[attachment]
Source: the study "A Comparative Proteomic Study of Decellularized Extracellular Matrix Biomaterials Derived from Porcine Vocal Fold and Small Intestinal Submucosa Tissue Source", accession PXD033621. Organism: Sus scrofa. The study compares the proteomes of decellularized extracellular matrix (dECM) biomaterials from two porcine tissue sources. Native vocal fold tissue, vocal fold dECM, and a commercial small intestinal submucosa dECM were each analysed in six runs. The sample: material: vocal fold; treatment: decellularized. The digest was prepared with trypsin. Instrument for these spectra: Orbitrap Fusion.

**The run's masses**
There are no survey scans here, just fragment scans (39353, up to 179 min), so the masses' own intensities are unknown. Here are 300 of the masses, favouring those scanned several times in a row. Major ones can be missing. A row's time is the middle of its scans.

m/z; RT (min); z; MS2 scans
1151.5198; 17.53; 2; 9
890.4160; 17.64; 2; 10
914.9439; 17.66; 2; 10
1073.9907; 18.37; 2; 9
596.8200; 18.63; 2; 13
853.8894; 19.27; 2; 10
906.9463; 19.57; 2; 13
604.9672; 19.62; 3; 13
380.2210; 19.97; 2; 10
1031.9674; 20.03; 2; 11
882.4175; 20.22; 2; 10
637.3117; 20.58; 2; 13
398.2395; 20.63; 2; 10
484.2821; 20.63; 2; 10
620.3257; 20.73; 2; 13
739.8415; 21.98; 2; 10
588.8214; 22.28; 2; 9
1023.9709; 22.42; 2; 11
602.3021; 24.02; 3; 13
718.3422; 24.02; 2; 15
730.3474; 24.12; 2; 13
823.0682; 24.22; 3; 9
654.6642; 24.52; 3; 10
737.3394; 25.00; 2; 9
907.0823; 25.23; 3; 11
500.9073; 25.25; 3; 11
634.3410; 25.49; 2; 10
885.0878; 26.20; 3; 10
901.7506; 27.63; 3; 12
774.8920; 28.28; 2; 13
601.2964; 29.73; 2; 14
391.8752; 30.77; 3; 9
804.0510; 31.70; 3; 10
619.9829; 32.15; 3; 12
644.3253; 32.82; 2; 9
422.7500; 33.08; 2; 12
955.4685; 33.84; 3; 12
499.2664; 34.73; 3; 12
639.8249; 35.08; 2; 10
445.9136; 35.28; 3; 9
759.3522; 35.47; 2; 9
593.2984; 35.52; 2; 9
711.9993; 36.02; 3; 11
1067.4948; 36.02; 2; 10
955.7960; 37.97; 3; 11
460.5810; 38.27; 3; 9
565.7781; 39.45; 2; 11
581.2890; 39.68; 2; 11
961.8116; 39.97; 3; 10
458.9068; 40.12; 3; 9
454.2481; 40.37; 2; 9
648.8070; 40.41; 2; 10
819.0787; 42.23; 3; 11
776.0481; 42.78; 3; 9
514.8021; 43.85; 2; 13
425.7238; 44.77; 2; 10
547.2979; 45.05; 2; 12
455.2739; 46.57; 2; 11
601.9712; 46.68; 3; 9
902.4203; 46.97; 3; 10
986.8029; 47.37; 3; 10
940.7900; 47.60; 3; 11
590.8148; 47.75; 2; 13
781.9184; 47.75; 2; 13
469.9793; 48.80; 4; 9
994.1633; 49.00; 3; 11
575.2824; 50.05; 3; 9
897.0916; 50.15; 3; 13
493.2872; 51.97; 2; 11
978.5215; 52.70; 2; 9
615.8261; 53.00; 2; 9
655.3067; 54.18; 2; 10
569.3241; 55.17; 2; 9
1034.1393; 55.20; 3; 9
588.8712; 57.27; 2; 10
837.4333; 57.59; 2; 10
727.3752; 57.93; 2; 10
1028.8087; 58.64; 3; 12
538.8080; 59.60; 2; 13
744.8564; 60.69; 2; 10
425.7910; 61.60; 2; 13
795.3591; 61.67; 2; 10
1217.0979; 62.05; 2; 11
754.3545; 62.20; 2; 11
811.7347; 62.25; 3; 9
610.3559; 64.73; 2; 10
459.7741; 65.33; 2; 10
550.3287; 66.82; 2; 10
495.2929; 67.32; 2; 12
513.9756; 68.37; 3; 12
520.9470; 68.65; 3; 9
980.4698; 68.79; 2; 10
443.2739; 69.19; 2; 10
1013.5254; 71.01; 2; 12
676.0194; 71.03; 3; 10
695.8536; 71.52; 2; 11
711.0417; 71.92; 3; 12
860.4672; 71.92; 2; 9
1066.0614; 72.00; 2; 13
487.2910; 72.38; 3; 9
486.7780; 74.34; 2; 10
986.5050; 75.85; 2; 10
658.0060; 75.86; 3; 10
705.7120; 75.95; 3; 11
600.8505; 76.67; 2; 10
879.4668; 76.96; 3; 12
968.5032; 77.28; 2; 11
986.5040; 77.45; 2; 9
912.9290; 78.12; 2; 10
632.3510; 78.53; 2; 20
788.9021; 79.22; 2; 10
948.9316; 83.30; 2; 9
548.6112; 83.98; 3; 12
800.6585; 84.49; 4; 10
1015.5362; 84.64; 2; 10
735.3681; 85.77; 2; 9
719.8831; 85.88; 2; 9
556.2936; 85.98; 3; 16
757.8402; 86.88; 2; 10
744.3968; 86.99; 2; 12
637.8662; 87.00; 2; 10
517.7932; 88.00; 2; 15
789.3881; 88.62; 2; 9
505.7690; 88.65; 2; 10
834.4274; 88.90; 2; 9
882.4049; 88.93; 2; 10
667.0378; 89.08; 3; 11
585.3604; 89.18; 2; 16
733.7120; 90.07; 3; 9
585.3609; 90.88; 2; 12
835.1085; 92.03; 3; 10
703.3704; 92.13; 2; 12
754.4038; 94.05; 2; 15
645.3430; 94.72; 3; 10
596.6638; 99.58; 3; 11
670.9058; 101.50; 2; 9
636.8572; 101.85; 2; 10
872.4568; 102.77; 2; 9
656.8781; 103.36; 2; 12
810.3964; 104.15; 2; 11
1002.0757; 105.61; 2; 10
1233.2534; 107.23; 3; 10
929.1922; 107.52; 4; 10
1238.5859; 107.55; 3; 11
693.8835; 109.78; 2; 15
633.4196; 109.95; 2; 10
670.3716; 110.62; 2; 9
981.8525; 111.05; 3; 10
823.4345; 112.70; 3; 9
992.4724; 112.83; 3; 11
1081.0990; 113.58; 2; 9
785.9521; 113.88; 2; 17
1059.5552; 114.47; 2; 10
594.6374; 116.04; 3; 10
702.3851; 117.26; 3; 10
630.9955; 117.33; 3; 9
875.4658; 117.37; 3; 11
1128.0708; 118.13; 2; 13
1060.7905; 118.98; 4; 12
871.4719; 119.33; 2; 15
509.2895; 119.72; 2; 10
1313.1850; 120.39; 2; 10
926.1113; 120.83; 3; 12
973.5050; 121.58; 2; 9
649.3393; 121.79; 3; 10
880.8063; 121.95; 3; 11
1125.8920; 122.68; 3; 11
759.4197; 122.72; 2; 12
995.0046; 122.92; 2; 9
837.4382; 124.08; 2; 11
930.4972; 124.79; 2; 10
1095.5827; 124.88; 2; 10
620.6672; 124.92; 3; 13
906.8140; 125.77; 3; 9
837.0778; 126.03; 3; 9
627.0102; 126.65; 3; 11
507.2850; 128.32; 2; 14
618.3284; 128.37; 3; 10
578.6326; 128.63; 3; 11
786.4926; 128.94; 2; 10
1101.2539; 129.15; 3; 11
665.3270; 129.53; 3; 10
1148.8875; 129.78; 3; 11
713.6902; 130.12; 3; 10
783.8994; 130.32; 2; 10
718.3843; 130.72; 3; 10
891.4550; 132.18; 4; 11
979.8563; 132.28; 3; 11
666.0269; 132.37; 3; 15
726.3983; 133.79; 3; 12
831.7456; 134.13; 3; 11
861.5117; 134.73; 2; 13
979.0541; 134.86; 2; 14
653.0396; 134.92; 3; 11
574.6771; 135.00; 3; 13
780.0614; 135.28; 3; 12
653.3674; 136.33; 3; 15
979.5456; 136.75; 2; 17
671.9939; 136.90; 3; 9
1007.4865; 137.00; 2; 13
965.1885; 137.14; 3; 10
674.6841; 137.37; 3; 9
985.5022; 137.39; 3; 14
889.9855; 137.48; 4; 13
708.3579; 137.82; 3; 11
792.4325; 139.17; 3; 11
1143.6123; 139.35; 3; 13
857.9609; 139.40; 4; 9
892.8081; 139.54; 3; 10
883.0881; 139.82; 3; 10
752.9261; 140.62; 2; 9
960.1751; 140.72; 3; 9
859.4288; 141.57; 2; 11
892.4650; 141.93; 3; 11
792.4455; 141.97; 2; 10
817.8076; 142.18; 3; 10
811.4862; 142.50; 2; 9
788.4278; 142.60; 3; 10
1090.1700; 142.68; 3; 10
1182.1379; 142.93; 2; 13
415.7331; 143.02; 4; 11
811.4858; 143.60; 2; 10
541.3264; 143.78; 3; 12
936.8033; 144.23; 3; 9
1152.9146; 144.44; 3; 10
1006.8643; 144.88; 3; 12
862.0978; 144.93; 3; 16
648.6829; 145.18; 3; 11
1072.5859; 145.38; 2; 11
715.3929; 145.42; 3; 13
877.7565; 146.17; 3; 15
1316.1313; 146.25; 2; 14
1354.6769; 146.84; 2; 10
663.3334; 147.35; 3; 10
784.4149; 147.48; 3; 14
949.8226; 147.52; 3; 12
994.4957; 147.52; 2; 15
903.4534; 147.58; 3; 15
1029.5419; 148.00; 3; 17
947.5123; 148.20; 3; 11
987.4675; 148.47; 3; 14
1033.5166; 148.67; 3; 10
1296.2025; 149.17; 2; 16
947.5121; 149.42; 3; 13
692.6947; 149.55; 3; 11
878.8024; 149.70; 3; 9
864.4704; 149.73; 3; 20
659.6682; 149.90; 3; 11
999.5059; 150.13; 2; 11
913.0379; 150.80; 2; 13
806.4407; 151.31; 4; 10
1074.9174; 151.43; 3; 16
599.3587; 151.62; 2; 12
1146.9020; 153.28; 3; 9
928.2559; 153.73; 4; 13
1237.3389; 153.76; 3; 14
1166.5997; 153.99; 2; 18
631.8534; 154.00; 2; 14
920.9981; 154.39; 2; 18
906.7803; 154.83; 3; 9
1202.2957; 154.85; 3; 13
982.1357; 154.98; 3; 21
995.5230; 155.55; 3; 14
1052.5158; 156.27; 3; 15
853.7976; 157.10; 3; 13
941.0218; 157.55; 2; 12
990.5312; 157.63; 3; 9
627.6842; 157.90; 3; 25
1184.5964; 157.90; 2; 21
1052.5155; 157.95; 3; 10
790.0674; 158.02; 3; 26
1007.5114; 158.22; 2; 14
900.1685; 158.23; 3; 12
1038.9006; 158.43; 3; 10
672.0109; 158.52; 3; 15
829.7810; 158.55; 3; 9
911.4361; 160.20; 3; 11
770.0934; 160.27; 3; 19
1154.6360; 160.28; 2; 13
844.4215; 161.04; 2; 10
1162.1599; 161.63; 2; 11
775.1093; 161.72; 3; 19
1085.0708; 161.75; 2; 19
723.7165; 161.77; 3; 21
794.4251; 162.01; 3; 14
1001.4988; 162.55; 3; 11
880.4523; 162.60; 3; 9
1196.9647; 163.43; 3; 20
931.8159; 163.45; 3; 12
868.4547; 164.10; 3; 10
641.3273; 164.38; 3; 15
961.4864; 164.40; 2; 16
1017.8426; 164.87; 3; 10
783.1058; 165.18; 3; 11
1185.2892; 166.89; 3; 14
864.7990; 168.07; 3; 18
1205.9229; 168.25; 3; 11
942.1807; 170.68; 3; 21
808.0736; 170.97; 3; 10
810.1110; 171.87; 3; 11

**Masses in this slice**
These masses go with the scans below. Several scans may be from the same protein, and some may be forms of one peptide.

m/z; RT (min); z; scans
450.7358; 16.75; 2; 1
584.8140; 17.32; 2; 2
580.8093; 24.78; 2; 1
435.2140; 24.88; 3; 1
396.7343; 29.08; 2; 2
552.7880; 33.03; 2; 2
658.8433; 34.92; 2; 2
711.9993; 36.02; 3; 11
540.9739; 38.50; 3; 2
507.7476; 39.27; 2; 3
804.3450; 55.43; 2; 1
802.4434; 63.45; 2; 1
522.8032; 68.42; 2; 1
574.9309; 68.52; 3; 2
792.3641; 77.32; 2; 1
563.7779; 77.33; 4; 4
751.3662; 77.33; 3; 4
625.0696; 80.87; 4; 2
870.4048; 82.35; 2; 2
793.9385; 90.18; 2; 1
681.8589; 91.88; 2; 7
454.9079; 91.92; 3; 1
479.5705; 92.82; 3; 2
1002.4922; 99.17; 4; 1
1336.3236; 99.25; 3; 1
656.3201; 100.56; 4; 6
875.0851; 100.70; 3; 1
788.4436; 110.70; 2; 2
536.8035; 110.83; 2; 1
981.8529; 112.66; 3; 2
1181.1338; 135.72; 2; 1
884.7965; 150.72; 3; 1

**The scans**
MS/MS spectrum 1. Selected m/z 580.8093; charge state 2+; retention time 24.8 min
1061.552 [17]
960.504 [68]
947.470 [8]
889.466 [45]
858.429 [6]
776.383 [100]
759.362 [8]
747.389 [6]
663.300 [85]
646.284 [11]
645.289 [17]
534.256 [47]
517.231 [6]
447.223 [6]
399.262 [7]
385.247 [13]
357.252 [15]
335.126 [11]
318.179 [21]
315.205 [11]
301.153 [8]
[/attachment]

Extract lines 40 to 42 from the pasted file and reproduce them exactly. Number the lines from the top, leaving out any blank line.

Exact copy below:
422.7500; 33.08; 2; 12
955.4685; 33.84; 3; 12
499.2664; 34.73; 3; 12